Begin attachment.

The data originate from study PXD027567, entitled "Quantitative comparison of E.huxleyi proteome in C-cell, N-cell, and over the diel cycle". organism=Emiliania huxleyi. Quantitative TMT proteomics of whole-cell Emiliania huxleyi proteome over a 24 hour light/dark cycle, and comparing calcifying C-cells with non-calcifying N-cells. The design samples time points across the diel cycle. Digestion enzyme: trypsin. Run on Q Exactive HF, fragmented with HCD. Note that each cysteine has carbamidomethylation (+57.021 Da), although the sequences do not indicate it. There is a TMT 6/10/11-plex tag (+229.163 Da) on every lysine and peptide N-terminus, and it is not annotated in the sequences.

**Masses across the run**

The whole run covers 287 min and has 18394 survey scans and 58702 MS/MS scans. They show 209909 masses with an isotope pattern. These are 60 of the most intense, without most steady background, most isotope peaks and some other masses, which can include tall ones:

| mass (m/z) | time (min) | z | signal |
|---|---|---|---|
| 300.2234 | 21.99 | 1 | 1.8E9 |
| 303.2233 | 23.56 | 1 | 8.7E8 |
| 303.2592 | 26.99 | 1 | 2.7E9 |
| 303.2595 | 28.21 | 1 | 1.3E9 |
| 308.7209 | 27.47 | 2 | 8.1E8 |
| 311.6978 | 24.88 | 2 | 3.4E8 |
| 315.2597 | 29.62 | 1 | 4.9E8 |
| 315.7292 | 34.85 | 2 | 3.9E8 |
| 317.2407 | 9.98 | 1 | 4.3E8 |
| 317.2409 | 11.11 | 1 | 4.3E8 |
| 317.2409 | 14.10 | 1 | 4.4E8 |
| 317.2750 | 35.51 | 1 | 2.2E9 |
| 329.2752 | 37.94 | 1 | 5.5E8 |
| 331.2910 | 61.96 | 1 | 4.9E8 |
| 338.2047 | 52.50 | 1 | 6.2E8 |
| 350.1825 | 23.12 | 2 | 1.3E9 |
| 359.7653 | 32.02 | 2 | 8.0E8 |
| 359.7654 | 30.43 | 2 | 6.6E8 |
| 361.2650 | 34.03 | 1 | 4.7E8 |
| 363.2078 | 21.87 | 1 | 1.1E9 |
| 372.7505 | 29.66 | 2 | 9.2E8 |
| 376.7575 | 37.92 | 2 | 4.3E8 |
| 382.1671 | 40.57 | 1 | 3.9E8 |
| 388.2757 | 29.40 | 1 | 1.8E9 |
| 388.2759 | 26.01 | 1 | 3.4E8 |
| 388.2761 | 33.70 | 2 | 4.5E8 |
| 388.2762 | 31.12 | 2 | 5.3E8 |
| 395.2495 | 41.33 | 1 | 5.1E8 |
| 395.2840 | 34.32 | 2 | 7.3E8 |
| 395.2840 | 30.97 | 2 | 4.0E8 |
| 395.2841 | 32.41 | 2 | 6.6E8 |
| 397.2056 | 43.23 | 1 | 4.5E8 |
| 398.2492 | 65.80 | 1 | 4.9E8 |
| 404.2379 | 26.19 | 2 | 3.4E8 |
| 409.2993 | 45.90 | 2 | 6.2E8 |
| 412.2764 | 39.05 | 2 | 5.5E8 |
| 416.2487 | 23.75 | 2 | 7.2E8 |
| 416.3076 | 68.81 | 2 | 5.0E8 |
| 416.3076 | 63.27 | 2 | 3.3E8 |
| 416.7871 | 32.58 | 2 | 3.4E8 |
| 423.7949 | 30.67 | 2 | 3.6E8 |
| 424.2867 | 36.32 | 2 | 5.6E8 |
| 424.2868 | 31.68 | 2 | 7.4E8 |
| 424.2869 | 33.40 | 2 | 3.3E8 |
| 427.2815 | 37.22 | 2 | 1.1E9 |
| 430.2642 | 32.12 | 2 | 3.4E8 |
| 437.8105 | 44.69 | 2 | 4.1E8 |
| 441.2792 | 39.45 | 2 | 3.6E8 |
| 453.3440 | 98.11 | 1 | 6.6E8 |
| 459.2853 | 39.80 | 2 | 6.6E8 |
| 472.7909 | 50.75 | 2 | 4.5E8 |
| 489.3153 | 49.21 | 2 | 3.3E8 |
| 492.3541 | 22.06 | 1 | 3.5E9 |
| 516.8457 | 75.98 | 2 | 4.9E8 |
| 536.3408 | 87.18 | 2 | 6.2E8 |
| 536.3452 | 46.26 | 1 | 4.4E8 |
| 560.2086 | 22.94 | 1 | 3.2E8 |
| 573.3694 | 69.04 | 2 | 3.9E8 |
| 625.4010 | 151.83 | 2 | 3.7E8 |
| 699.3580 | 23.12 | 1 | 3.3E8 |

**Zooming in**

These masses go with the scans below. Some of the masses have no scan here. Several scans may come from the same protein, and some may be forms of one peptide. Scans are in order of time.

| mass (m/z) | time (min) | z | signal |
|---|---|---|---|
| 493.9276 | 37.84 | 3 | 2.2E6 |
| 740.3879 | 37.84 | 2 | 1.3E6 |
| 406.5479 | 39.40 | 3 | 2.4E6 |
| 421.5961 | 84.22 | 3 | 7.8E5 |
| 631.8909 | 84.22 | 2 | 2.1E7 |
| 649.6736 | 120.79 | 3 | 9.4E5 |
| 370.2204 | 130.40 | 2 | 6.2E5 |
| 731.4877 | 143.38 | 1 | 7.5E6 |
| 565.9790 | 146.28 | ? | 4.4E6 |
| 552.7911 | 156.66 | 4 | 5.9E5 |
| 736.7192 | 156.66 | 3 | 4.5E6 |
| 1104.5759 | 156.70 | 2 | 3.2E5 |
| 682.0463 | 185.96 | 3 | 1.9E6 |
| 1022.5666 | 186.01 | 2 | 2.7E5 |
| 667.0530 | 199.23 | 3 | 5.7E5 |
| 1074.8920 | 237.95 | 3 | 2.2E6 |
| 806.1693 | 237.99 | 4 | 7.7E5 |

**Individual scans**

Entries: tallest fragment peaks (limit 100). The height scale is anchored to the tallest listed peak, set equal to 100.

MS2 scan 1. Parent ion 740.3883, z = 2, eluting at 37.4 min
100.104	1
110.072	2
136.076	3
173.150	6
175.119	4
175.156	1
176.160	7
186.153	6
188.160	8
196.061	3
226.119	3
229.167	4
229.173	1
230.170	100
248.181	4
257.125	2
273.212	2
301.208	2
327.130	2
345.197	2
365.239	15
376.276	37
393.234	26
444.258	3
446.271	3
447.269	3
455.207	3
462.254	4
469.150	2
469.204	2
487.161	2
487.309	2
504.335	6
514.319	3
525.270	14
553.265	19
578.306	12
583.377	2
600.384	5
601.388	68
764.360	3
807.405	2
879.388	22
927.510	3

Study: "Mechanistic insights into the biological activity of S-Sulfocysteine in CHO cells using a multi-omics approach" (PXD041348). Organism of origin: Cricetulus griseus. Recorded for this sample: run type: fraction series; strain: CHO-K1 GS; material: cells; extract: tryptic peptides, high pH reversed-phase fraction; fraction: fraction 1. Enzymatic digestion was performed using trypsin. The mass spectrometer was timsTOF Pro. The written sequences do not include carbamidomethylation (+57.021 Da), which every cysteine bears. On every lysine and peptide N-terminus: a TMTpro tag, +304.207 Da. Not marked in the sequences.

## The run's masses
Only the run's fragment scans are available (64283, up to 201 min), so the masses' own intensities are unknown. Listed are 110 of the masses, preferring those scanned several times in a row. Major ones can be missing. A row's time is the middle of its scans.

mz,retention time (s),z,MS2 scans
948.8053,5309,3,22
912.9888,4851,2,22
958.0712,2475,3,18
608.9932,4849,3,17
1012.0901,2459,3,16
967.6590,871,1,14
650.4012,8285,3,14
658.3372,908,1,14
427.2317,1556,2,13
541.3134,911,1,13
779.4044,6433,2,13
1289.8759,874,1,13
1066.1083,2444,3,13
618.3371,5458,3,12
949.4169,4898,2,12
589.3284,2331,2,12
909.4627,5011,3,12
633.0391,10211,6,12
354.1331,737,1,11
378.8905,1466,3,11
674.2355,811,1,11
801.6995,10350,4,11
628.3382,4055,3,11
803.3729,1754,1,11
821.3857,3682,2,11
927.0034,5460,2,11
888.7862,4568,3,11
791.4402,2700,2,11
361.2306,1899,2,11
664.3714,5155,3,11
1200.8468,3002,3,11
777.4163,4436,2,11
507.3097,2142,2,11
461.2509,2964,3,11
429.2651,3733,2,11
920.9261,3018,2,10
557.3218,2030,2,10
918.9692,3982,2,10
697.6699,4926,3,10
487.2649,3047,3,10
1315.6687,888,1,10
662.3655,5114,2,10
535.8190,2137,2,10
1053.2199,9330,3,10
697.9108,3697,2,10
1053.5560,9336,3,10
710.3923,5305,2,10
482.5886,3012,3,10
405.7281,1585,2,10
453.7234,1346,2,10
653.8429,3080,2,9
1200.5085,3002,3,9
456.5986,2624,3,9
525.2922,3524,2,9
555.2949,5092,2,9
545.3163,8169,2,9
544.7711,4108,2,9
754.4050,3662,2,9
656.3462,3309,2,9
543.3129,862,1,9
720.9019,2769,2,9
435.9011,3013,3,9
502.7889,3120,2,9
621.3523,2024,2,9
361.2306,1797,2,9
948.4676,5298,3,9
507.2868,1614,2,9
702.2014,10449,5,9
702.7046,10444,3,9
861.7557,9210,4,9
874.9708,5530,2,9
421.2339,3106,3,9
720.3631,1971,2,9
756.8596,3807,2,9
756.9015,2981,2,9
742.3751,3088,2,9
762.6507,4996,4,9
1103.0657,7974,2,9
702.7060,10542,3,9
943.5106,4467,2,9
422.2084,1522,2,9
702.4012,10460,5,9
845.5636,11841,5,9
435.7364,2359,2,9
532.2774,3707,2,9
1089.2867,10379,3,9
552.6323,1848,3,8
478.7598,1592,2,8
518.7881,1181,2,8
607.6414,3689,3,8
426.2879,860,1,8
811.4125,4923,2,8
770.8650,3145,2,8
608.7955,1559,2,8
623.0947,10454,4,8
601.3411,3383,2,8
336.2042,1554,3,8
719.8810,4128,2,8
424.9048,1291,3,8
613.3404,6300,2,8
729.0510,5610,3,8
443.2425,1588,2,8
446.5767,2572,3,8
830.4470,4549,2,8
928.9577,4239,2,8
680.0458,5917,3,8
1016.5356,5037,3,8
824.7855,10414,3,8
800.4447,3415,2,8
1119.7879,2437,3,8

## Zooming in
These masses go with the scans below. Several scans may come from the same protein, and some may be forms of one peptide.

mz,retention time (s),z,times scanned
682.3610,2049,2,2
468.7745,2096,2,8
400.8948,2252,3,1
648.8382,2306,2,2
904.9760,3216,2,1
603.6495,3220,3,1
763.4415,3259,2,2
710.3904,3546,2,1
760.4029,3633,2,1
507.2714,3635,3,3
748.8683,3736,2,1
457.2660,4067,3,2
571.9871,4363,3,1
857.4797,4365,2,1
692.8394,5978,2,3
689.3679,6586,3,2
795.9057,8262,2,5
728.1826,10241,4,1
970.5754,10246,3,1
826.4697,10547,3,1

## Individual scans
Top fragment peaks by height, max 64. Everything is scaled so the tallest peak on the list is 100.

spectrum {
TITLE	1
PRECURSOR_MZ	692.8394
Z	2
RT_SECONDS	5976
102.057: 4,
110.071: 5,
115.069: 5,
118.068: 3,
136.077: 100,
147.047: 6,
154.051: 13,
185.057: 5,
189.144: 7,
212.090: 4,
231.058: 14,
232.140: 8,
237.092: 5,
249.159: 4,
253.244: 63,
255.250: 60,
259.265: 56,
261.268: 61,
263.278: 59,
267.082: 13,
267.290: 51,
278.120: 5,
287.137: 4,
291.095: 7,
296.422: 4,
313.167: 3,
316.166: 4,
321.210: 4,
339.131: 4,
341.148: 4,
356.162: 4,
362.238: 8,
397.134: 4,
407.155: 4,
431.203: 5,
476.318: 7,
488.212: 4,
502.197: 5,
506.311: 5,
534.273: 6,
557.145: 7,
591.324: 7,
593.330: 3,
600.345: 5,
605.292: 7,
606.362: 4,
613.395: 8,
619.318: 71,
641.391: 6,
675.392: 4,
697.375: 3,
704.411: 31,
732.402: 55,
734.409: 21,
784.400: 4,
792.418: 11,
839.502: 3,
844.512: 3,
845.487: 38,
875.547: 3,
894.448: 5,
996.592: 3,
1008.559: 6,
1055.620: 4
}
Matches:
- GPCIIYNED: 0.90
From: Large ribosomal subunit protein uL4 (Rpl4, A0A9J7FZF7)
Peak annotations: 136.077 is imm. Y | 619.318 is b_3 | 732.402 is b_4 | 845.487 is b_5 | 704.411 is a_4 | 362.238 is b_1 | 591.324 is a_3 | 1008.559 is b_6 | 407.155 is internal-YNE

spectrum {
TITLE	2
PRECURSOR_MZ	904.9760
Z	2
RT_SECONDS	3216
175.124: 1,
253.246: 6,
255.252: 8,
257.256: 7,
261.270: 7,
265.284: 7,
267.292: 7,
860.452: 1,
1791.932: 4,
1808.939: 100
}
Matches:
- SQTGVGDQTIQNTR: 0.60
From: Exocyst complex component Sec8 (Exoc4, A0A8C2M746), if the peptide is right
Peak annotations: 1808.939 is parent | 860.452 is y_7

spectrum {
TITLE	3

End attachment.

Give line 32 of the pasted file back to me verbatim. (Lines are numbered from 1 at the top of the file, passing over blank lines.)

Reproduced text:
| 388.2762 | 31.12 | 2 | 5.3E8 |